If you find it difficult to understand why people are wierd or unfathomable to be weird yourself, you are probably not weird, may never be and will probably never understand why people can be.
But being weird is the domain of a privileged few. The Weirds are chosen by God as perpetuators of fresh ideas, revolutions, provocations, invocations, evocations and dawns of new eras. The Weirds are the neo-zealots of the millenium, even though some have already gone batty before Y2K. The Weirds are usually not happy people. The Weirds are in a constant state of psychiatric nebular, constant defeat, sporadic helplessness and eventual loss.
Ac.Stet met the artist Carrie Moyer and found her very lovely. She of the squeaky voice and duo-textured shagged hair that seems cut like a bowl of fettucine cupped over her head, with long strands peeking down; a hunched posture of her barrel-body, huge legs, a suspicious shifty gaze but oh, what a pure soul those eyes reveal.
And then there was the artist Sheila Pepe, the walking subversion. Ac.Stet talked to her moustache a bit, and the irony is blatant and yet, the gender confusion is naturalized. XYZ is everything from a portly (and less camp) reincarnate of gender illusionist Jackie Curtis to a woman dressed as a man who is acting as a woman trying to work like a man. If Hercule Poirot de-waxed his handlebar moustache and dressed in t-shirts and slacks on an off-day, he will look like Ms. Pepe. If Kathy Bates decides one day she will not shave and cuts her hair earlobe-short, she will look like Ms. Pepe.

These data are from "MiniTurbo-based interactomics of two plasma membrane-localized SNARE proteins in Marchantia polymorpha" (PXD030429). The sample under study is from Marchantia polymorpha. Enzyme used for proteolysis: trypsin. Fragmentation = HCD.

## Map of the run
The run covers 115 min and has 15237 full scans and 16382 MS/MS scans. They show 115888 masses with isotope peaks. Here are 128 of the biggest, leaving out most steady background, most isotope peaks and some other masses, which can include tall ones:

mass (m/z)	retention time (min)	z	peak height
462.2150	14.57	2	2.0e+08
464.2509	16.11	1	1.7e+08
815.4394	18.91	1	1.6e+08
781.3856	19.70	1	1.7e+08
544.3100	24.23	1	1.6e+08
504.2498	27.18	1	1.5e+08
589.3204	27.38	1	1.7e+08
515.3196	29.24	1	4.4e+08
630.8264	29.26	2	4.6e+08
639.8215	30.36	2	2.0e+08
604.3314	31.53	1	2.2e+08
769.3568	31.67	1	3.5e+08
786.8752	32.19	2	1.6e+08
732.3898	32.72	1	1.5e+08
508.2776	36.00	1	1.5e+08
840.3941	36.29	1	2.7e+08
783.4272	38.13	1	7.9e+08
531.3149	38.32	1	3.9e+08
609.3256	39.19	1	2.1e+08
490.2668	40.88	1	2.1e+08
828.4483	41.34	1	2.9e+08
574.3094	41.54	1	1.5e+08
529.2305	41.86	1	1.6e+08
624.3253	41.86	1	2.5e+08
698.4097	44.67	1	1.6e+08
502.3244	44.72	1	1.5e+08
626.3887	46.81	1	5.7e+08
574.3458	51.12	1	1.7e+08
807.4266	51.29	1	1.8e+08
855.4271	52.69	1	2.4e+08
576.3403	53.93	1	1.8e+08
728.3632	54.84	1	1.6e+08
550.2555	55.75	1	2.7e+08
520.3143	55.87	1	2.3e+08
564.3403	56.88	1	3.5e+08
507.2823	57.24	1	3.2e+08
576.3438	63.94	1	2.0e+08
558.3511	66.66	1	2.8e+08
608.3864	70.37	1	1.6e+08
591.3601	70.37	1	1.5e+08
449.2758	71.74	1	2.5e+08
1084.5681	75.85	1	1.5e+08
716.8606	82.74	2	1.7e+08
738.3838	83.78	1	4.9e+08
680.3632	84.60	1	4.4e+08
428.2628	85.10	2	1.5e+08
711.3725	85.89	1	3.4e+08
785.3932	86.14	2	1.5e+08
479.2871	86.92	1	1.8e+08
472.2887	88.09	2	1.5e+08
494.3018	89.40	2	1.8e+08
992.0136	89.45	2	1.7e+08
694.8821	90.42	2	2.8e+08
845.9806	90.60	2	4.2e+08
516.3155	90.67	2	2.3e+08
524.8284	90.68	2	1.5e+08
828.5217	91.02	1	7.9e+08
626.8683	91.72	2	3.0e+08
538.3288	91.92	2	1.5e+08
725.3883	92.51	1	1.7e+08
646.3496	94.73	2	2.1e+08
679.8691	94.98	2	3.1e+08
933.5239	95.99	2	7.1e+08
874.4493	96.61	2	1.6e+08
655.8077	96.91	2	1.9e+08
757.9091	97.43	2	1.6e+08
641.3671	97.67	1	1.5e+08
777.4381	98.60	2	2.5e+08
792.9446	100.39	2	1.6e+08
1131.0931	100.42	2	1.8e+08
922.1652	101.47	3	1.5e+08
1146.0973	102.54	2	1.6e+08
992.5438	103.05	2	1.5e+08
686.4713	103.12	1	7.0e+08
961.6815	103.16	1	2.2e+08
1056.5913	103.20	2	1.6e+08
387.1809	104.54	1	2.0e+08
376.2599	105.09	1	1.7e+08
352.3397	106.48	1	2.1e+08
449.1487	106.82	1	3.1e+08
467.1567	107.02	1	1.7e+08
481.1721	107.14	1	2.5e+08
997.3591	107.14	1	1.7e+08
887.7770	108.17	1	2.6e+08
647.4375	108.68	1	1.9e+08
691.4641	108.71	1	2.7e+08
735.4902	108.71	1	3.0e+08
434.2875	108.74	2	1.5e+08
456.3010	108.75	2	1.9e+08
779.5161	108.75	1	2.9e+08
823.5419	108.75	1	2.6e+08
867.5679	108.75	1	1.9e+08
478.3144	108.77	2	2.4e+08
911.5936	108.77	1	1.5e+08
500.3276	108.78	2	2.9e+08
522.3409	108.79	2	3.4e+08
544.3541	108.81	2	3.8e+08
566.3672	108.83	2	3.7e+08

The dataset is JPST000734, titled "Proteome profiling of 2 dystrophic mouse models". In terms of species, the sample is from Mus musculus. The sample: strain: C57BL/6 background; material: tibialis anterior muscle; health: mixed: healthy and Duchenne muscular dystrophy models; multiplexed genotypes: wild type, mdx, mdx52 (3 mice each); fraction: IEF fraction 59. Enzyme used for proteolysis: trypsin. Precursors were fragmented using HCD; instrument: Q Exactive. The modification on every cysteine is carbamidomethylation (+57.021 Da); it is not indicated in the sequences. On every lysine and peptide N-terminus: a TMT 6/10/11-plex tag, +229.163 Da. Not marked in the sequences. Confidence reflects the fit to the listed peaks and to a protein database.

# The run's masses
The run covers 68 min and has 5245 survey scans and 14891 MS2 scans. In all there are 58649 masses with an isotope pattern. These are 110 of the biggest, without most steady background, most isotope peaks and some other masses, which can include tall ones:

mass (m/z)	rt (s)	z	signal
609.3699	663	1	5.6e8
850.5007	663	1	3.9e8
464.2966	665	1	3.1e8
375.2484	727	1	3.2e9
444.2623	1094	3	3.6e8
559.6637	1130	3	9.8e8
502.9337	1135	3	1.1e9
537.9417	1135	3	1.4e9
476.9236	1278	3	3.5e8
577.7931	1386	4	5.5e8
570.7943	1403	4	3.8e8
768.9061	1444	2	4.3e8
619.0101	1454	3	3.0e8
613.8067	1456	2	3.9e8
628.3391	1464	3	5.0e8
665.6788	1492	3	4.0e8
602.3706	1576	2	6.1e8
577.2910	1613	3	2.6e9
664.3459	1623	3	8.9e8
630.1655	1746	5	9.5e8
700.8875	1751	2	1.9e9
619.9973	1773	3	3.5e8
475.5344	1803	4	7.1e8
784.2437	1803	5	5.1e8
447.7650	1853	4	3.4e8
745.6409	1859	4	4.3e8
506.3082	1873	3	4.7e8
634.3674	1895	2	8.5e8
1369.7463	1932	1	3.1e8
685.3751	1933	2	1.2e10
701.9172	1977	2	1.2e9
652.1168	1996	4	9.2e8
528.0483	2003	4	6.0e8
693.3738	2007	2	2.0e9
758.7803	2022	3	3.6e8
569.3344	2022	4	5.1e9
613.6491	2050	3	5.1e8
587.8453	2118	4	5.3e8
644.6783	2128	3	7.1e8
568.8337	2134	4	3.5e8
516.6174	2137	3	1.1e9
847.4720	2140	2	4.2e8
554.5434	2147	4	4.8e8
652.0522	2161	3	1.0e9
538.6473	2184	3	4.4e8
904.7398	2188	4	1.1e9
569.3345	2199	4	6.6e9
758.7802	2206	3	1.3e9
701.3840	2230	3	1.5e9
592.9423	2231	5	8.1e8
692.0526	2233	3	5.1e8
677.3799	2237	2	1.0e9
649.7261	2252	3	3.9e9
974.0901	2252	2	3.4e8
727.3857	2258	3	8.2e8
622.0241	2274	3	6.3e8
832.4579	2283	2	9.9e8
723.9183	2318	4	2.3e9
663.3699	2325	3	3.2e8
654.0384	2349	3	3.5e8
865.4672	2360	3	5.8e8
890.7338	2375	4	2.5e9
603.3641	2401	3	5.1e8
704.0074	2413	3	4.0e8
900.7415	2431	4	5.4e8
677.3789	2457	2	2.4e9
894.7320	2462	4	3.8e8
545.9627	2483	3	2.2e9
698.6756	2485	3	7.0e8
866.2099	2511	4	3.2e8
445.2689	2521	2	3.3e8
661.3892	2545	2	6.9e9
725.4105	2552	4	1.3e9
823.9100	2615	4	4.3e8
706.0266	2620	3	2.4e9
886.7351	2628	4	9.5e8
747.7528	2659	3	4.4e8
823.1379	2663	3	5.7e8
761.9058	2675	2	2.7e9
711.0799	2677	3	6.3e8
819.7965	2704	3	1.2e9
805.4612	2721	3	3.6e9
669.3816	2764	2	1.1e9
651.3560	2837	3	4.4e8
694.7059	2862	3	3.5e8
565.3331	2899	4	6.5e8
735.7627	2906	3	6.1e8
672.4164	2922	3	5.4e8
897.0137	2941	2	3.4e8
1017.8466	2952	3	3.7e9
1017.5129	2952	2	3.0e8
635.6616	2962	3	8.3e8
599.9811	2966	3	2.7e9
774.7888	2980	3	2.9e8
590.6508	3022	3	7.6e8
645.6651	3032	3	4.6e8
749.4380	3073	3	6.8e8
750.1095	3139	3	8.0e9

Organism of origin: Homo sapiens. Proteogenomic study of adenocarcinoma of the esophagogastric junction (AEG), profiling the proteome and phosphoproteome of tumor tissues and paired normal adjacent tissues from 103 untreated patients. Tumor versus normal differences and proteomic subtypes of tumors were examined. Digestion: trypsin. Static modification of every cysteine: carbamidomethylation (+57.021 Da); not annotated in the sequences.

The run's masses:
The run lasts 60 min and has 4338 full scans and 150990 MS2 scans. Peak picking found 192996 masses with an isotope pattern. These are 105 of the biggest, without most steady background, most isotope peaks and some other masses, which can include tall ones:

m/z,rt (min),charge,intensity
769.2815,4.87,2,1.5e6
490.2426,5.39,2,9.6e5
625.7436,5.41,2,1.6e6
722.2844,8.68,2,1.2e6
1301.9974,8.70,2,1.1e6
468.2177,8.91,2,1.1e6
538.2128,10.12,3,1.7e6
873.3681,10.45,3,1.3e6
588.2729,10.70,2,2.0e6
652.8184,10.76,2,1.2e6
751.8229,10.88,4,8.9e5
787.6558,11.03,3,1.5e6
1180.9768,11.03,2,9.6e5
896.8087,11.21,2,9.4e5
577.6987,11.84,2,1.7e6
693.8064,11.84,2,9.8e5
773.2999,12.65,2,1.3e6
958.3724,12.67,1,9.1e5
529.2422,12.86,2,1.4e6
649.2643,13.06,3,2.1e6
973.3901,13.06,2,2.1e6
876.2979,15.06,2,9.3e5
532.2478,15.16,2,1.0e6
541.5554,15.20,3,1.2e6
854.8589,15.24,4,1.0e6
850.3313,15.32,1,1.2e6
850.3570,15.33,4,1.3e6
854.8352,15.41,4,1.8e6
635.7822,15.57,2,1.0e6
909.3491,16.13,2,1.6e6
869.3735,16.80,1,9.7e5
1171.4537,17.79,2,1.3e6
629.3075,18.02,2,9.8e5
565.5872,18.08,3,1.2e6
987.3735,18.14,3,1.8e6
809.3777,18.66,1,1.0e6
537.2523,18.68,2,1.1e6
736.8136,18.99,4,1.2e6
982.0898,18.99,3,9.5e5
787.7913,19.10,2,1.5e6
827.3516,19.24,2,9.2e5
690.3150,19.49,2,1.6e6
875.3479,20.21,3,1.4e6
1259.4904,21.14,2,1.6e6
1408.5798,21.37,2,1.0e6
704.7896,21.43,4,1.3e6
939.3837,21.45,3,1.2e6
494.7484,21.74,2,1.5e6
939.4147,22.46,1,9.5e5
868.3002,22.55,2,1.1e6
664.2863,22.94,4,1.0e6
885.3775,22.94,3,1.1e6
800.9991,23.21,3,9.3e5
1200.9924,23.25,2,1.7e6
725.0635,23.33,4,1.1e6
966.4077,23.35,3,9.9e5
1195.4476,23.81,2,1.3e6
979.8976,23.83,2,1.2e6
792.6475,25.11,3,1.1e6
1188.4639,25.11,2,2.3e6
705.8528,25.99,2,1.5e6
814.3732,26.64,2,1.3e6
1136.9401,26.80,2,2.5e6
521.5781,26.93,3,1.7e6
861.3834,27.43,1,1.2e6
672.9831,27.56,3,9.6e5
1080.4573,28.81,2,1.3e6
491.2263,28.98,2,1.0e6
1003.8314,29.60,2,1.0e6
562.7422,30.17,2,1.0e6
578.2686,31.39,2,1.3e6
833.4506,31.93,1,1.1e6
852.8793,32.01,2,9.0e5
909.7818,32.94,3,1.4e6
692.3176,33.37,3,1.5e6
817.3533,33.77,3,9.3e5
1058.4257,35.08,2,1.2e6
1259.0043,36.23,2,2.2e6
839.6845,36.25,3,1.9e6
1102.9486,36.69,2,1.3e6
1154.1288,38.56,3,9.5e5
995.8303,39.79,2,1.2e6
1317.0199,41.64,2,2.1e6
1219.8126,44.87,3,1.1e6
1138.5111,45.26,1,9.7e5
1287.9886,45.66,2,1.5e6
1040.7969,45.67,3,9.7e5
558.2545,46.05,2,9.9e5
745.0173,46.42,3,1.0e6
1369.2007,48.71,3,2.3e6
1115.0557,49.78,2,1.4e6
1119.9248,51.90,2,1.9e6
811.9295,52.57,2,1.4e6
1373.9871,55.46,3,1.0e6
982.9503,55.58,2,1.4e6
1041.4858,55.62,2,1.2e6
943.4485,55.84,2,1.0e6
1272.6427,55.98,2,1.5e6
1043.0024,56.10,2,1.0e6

And of course, there is Lynn Yaeger. If Ac.Stet wants a godmother, he would definitely want to Ms. Yager to be The One. Lynn Yaeger, of the old-world Parisian child prostitute make-up, burlesque rogue, kewpie doll cut-out hair and Miss Havisham vintage. Very wierd, very odd and very beautiful.
Ac.Stet was once a Weird. Only once. For a brief moment, God gave him the condition of a blind eel out of water. Because of that, he nearly went batty a few five-years ago but reined himself back because he wasn’t comfortable being deranged and being cast as a misfit. He didn’t know what that place between lack-of-self and lack-of-others is, and didn’t know how to negotiate that gray area between being himself and being trapped by the gaze of others. In short, he didn’t know there was anything else he can be except be part of The Normals. He wasn’t sure if there was such a thing as a place in the world for The Weirds. If being one of The Wierds is being an island, alone in its battle against the tides, the winds, the ‘namis and the quakes, Ac.Stet wasn’t prepared to leave to the land-locked safety of his peninsular upbringing to become an island.
But on reflection, Ac.Stet should allow himself to grow mad. That was a different place where Ac.Stet talked to his heaven-ward mother in the darks of the attic to ask if she could help him get his hands on a sewing machine; a place where he wrote his darkest prose and poems; a place where he made a dress out of safety pins; a place where he negotiated his identity as both lovers to two enigmatic and charismatic man and woman; a place where architectural flowers were coaxed out of flat paper and a place where being poised on the edge of roofs gave an immense sense of aloofness, security and liberation.
A place that the now-saner Ac.Stet could hardly recognize anymore.
Like Avalon, whose entry is now clouded with the mists of earthly desires and yearnings. Ac.Stet may never be able to enter Avalon again, even if he is now willing to let go a little and become a Weird.
Being Weird is a condition bestowed by God only once, and only to a privileged few.